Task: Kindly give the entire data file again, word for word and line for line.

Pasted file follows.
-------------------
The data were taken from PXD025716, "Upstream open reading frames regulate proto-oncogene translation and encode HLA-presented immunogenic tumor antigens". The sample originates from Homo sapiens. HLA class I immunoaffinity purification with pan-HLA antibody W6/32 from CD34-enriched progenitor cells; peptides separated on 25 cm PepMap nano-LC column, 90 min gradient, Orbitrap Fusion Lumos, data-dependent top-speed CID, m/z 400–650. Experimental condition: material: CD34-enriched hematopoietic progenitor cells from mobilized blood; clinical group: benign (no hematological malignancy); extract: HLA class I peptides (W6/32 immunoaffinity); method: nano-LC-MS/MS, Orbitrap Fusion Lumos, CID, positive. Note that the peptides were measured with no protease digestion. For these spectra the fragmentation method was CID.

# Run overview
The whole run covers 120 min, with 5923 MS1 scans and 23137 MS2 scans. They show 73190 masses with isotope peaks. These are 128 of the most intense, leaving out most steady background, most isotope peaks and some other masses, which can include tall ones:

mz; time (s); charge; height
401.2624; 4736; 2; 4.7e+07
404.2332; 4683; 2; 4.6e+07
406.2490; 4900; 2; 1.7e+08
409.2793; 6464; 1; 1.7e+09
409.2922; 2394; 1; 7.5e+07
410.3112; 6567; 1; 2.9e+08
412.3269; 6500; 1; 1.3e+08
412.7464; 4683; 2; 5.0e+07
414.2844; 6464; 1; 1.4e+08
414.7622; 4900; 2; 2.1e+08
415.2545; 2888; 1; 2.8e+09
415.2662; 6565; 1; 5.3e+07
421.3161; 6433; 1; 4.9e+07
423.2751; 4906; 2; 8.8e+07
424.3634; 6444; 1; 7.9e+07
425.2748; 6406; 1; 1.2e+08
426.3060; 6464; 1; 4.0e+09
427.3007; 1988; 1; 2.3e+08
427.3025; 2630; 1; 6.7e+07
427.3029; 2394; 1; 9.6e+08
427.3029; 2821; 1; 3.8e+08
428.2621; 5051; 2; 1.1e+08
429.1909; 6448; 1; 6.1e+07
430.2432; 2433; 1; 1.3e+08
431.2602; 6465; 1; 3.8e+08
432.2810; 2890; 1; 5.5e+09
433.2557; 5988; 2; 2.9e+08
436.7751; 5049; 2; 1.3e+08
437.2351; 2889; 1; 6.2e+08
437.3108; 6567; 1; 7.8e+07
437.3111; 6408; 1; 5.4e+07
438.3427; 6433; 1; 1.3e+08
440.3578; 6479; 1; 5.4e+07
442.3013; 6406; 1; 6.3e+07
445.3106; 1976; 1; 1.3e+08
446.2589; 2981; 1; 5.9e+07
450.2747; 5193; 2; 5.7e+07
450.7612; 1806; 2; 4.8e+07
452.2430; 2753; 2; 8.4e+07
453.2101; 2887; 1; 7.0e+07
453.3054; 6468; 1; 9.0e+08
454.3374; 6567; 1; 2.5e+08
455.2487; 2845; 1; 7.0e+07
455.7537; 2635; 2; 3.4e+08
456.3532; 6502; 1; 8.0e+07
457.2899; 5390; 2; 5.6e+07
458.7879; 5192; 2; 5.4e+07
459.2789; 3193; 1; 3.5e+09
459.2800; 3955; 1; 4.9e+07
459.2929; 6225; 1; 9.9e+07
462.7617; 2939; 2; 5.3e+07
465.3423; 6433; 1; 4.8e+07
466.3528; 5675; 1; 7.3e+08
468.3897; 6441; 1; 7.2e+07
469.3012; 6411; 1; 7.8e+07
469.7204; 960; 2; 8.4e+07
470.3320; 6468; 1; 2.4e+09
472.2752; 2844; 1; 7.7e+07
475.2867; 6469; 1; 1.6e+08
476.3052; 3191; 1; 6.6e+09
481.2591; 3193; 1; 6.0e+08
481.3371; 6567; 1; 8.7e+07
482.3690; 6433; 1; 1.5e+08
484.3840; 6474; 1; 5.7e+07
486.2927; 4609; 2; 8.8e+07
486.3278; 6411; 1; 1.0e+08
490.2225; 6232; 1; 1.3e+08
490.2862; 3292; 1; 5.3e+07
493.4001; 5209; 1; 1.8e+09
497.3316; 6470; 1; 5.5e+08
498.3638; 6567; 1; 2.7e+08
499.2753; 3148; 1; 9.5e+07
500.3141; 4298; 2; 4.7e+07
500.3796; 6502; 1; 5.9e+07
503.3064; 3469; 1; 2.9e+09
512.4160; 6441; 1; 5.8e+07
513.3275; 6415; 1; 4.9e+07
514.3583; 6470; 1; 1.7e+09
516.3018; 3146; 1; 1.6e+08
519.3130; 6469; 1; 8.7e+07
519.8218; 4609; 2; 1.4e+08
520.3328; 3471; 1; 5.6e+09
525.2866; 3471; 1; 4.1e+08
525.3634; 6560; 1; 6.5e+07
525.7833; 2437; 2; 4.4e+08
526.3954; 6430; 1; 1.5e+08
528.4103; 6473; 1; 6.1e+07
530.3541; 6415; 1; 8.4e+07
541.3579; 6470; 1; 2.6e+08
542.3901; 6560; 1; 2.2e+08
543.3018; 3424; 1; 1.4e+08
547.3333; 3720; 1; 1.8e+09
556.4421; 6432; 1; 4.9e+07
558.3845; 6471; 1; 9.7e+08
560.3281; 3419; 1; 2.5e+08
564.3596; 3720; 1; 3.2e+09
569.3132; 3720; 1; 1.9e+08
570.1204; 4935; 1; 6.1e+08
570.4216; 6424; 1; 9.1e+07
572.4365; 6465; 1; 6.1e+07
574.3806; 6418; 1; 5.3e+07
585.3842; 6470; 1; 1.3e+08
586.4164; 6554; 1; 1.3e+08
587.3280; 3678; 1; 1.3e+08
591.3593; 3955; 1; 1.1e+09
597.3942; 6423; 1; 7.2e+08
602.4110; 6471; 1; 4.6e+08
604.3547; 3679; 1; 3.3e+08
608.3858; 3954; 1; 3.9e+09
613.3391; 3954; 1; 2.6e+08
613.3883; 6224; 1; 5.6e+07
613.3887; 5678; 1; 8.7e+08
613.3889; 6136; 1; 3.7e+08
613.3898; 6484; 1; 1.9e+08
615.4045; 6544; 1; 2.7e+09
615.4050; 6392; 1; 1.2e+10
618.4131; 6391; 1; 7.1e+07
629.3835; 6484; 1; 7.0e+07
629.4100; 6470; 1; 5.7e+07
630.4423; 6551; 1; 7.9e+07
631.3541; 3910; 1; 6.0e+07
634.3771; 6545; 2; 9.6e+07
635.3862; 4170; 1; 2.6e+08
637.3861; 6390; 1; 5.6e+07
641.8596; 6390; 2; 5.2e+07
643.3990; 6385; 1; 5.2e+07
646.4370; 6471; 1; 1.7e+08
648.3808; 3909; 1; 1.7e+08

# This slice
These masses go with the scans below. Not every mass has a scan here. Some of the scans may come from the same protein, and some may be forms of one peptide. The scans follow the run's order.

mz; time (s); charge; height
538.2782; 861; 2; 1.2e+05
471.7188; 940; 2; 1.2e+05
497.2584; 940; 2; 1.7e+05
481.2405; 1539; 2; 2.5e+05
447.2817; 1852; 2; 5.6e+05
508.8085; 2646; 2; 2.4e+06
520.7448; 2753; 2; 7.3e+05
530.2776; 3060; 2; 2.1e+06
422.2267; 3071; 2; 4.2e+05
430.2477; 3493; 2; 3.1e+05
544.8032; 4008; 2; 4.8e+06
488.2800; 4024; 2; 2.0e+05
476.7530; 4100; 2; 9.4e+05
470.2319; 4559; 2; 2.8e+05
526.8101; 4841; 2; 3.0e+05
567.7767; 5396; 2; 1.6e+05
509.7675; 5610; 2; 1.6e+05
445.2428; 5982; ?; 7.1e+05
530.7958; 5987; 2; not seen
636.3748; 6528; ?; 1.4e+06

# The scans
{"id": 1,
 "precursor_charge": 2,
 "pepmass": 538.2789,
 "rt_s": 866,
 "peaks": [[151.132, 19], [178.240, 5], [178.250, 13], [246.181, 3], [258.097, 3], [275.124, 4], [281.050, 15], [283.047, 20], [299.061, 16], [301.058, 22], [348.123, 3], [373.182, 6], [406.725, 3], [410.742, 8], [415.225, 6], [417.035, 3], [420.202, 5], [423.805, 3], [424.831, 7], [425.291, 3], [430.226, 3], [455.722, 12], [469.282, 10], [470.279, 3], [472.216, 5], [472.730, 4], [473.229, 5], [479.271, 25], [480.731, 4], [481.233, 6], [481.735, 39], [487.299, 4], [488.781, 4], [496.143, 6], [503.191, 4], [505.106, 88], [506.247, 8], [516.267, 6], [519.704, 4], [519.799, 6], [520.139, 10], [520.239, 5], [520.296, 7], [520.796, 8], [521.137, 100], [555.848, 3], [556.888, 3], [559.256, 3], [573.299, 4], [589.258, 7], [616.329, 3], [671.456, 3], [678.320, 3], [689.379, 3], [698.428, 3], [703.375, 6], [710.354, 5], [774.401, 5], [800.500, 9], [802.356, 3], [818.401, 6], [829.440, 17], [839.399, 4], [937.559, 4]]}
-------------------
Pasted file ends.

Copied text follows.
The data were taken from PXD025716, "Upstream open reading frames regulate proto-oncogene translation and encode HLA-presented immunogenic tumor antigens". The sample originates from Homo sapiens. HLA class I immunoaffinity purification with pan-HLA antibody W6/32 from CD34-enriched progenitor cells; peptides separated on 25 cm PepMap nano-LC column, 90 min gradient, Orbitrap Fusion Lumos, data-dependent top-speed CID, m/z 400–650. Experimental condition: material: CD34-enriched hematopoietic progenitor cells from mobilized blood; clinical group: benign (no hematological malignancy); extract: HLA class I peptides (W6/32 immunoaffinity); method: nano-LC-MS/MS, Orbitrap Fusion Lumos, CID, positive. Note that the peptides were measured with no protease digestion. For these spectra the fragmentation method was CID.

# Run overview
The whole run covers 120 min, with 5923 MS1 scans and 23137 MS2 scans. They show 73190 masses with isotope peaks. These are 128 of the most intense, leaving out most steady background, most isotope peaks and some other masses, which can include tall ones:

mz; time (s); charge; height
401.2624; 4736; 2; 4.7e+07
404.2332; 4683; 2; 4.6e+07
406.2490; 4900; 2; 1.7e+08
409.2793; 6464; 1; 1.7e+09
409.2922; 2394; 1; 7.5e+07
410.3112; 6567; 1; 2.9e+08
412.3269; 6500; 1; 1.3e+08
412.7464; 4683; 2; 5.0e+07
414.2844; 6464; 1; 1.4e+08
414.7622; 4900; 2; 2.1e+08
415.2545; 2888; 1; 2.8e+09
415.2662; 6565; 1; 5.3e+07
421.3161; 6433; 1; 4.9e+07
423.2751; 4906; 2; 8.8e+07
424.3634; 6444; 1; 7.9e+07
425.2748; 6406; 1; 1.2e+08
426.3060; 6464; 1; 4.0e+09
427.3007; 1988; 1; 2.3e+08
427.3025; 2630; 1; 6.7e+07
427.3029; 2394; 1; 9.6e+08
427.3029; 2821; 1; 3.8e+08
428.2621; 5051; 2; 1.1e+08
429.1909; 6448; 1; 6.1e+07
430.2432; 2433; 1; 1.3e+08
431.2602; 6465; 1; 3.8e+08
432.2810; 2890; 1; 5.5e+09
433.2557; 5988; 2; 2.9e+08
436.7751; 5049; 2; 1.3e+08
437.2351; 2889; 1; 6.2e+08
437.3108; 6567; 1; 7.8e+07
437.3111; 6408; 1; 5.4e+07
438.3427; 6433; 1; 1.3e+08
440.3578; 6479; 1; 5.4e+07
442.3013; 6406; 1; 6.3e+07
445.3106; 1976; 1; 1.3e+08
446.2589; 2981; 1; 5.9e+07
450.2747; 5193; 2; 5.7e+07
450.7612; 1806; 2; 4.8e+07
452.2430; 2753; 2; 8.4e+07
453.2101; 2887; 1; 7.0e+07
453.3054; 6468; 1; 9.0e+08
454.3374; 6567; 1; 2.5e+08
455.2487; 2845; 1; 7.0e+07
455.7537; 2635; 2; 3.4e+08
456.3532; 6502; 1; 8.0e+07
457.2899; 5390; 2; 5.6e+07
458.7879; 5192; 2; 5.4e+07
459.2789; 3193; 1; 3.5e+09
459.2800; 3955; 1; 4.9e+07
459.2929; 6225; 1; 9.9e+07
462.7617; 2939; 2; 5.3e+07
465.3423; 6433; 1; 4.8e+07
466.3528; 5675; 1; 7.3e+08
468.3897; 6441; 1; 7.2e+07
469.3012; 6411; 1; 7.8e+07
469.7204; 960; 2; 8.4e+07
470.3320; 6468; 1; 2.4e+09
472.2752; 2844; 1; 7.7e+07
475.2867; 6469; 1; 1.6e+08
476.3052; 3191; 1; 6.6e+09
481.2591; 3193; 1; 6.0e+08
481.3371; 6567; 1; 8.7e+07
482.3690; 6433; 1; 1.5e+08
484.3840; 6474; 1; 5.7e+07
486.2927; 4609; 2; 8.8e+07
486.3278; 6411; 1; 1.0e+08
490.2225; 6232; 1; 1.3e+08
490.2862; 3292; 1; 5.3e+07
493.4001; 5209; 1; 1.8e+09
497.3316; 6470; 1; 5.5e+08
498.3638; 6567; 1; 2.7e+08
499.2753; 3148; 1; 9.5e+07
500.3141; 4298; 2; 4.7e+07
500.3796; 6502; 1; 5.9e+07
503.3064; 3469; 1; 2.9e+09
512.4160; 6441; 1; 5.8e+07
513.3275; 6415; 1; 4.9e+07
514.3583; 6470; 1; 1.7e+09
516.3018; 3146; 1; 1.6e+08
519.3130; 6469; 1; 8.7e+07
519.8218; 4609; 2; 1.4e+08
520.3328; 3471; 1; 5.6e+09
525.2866; 3471; 1; 4.1e+08
525.3634; 6560; 1; 6.5e+07
525.7833; 2437; 2; 4.4e+08
526.3954; 6430; 1; 1.5e+08
528.4103; 6473; 1; 6.1e+07
530.3541; 6415; 1; 8.4e+07
541.3579; 6470; 1; 2.6e+08
542.3901; 6560; 1; 2.2e+08
543.3018; 3424; 1; 1.4e+08
547.3333; 3720; 1; 1.8e+09
556.4421; 6432; 1; 4.9e+07
558.3845; 6471; 1; 9.7e+08
560.3281; 3419; 1; 2.5e+08
564.3596; 3720; 1; 3.2e+09
569.3132; 3720; 1; 1.9e+08
570.1204; 4935; 1; 6.1e+08
570.4216; 6424; 1; 9.1e+07
572.4365; 6465; 1; 6.1e+07
574.3806; 6418; 1; 5.3e+07
585.3842; 6470; 1; 1.3e+08
586.4164; 6554; 1; 1.3e+08
587.3280; 3678; 1; 1.3e+08
591.3593; 3955; 1; 1.1e+09
597.3942; 6423; 1; 7.2e+08
602.4110; 6471; 1; 4.6e+08
604.3547; 3679; 1; 3.3e+08
608.3858; 3954; 1; 3.9e+09
613.3391; 3954; 1; 2.6e+08
613.3883; 6224; 1; 5.6e+07
613.3887; 5678; 1; 8.7e+08
613.3889; 6136; 1; 3.7e+08
613.3898; 6484; 1; 1.9e+08
615.4045; 6544; 1; 2.7e+09
615.4050; 6392; 1; 1.2e+10
618.4131; 6391; 1; 7.1e+07
629.3835; 6484; 1; 7.0e+07
629.4100; 6470; 1; 5.7e+07
630.4423; 6551; 1; 7.9e+07
631.3541; 3910; 1; 6.0e+07
634.3771; 6545; 2; 9.6e+07
635.3862; 4170; 1; 2.6e+08
637.3861; 6390; 1; 5.6e+07
641.8596; 6390; 2; 5.2e+07
643.3990; 6385; 1; 5.2e+07
646.4370; 6471; 1; 1.7e+08
648.3808; 3909; 1; 1.7e+08

# This slice
These masses go with the scans below. Not every mass has a scan here. Some of the scans may come from the same protein, and some may be forms of one peptide. The scans follow the run's order.

mz; time (s); charge; height
538.2782; 861; 2; 1.2e+05
471.7188; 940; 2; 1.2e+05
497.2584; 940; 2; 1.7e+05
481.2405; 1539; 2; 2.5e+05
447.2817; 1852; 2; 5.6e+05
508.8085; 2646; 2; 2.4e+06
520.7448; 2753; 2; 7.3e+05
530.2776; 3060; 2; 2.1e+06
422.2267; 3071; 2; 4.2e+05
430.2477; 3493; 2; 3.1e+05
544.8032; 4008; 2; 4.8e+06
488.2800; 4024; 2; 2.0e+05
476.7530; 4100; 2; 9.4e+05
470.2319; 4559; 2; 2.8e+05
526.8101; 4841; 2; 3.0e+05
567.7767; 5396; 2; 1.6e+05
509.7675; 5610; 2; 1.6e+05
445.2428; 5982; ?; 7.1e+05
530.7958; 5987; 2; not seen
636.3748; 6528; ?; 1.4e+06

# The scans
{"id": 1,
 "precursor_charge": 2,
 "pepmass": 538.2789,
 "rt_s": 866,
 "peaks": [[151.132, 19], [178.240, 5], [178.250, 13], [246.181, 3], [258.097, 3], [275.124, 4], [281.050, 15], [283.047, 20], [299.061, 16], [301.058, 22], [348.123, 3], [373.182, 6], [406.725, 3], [410.742, 8], [415.225, 6], [417.035, 3], [420.202, 5], [423.805, 3], [424.831, 7], [425.291, 3], [430.226, 3], [455.722, 12], [469.282, 10], [470.279, 3], [472.216, 5], [472.730, 4], [473.229, 5], [479.271, 25], [480.731, 4], [481.233, 6], [481.735, 39], [487.299, 4], [488.781, 4], [496.143, 6], [503.191, 4], [505.106, 88], [506.247, 8], [516.267, 6], [519.704, 4], [519.799, 6], [520.139, 10], [520.239, 5], [520.296, 7], [520.796, 8], [521.137, 100], [555.848, 3], [556.888, 3], [559.256, 3], [573.299, 4], [589.258, 7], [616.329, 3], [671.456, 3], [678.320, 3], [689.379, 3], [698.428, 3], [703.375, 6], [710.354, 5], [774.401, 5], [800.500, 9], [802.356, 3], [818.401, 6], [829.440, 17], [839.399, 4], [937.559, 4]]}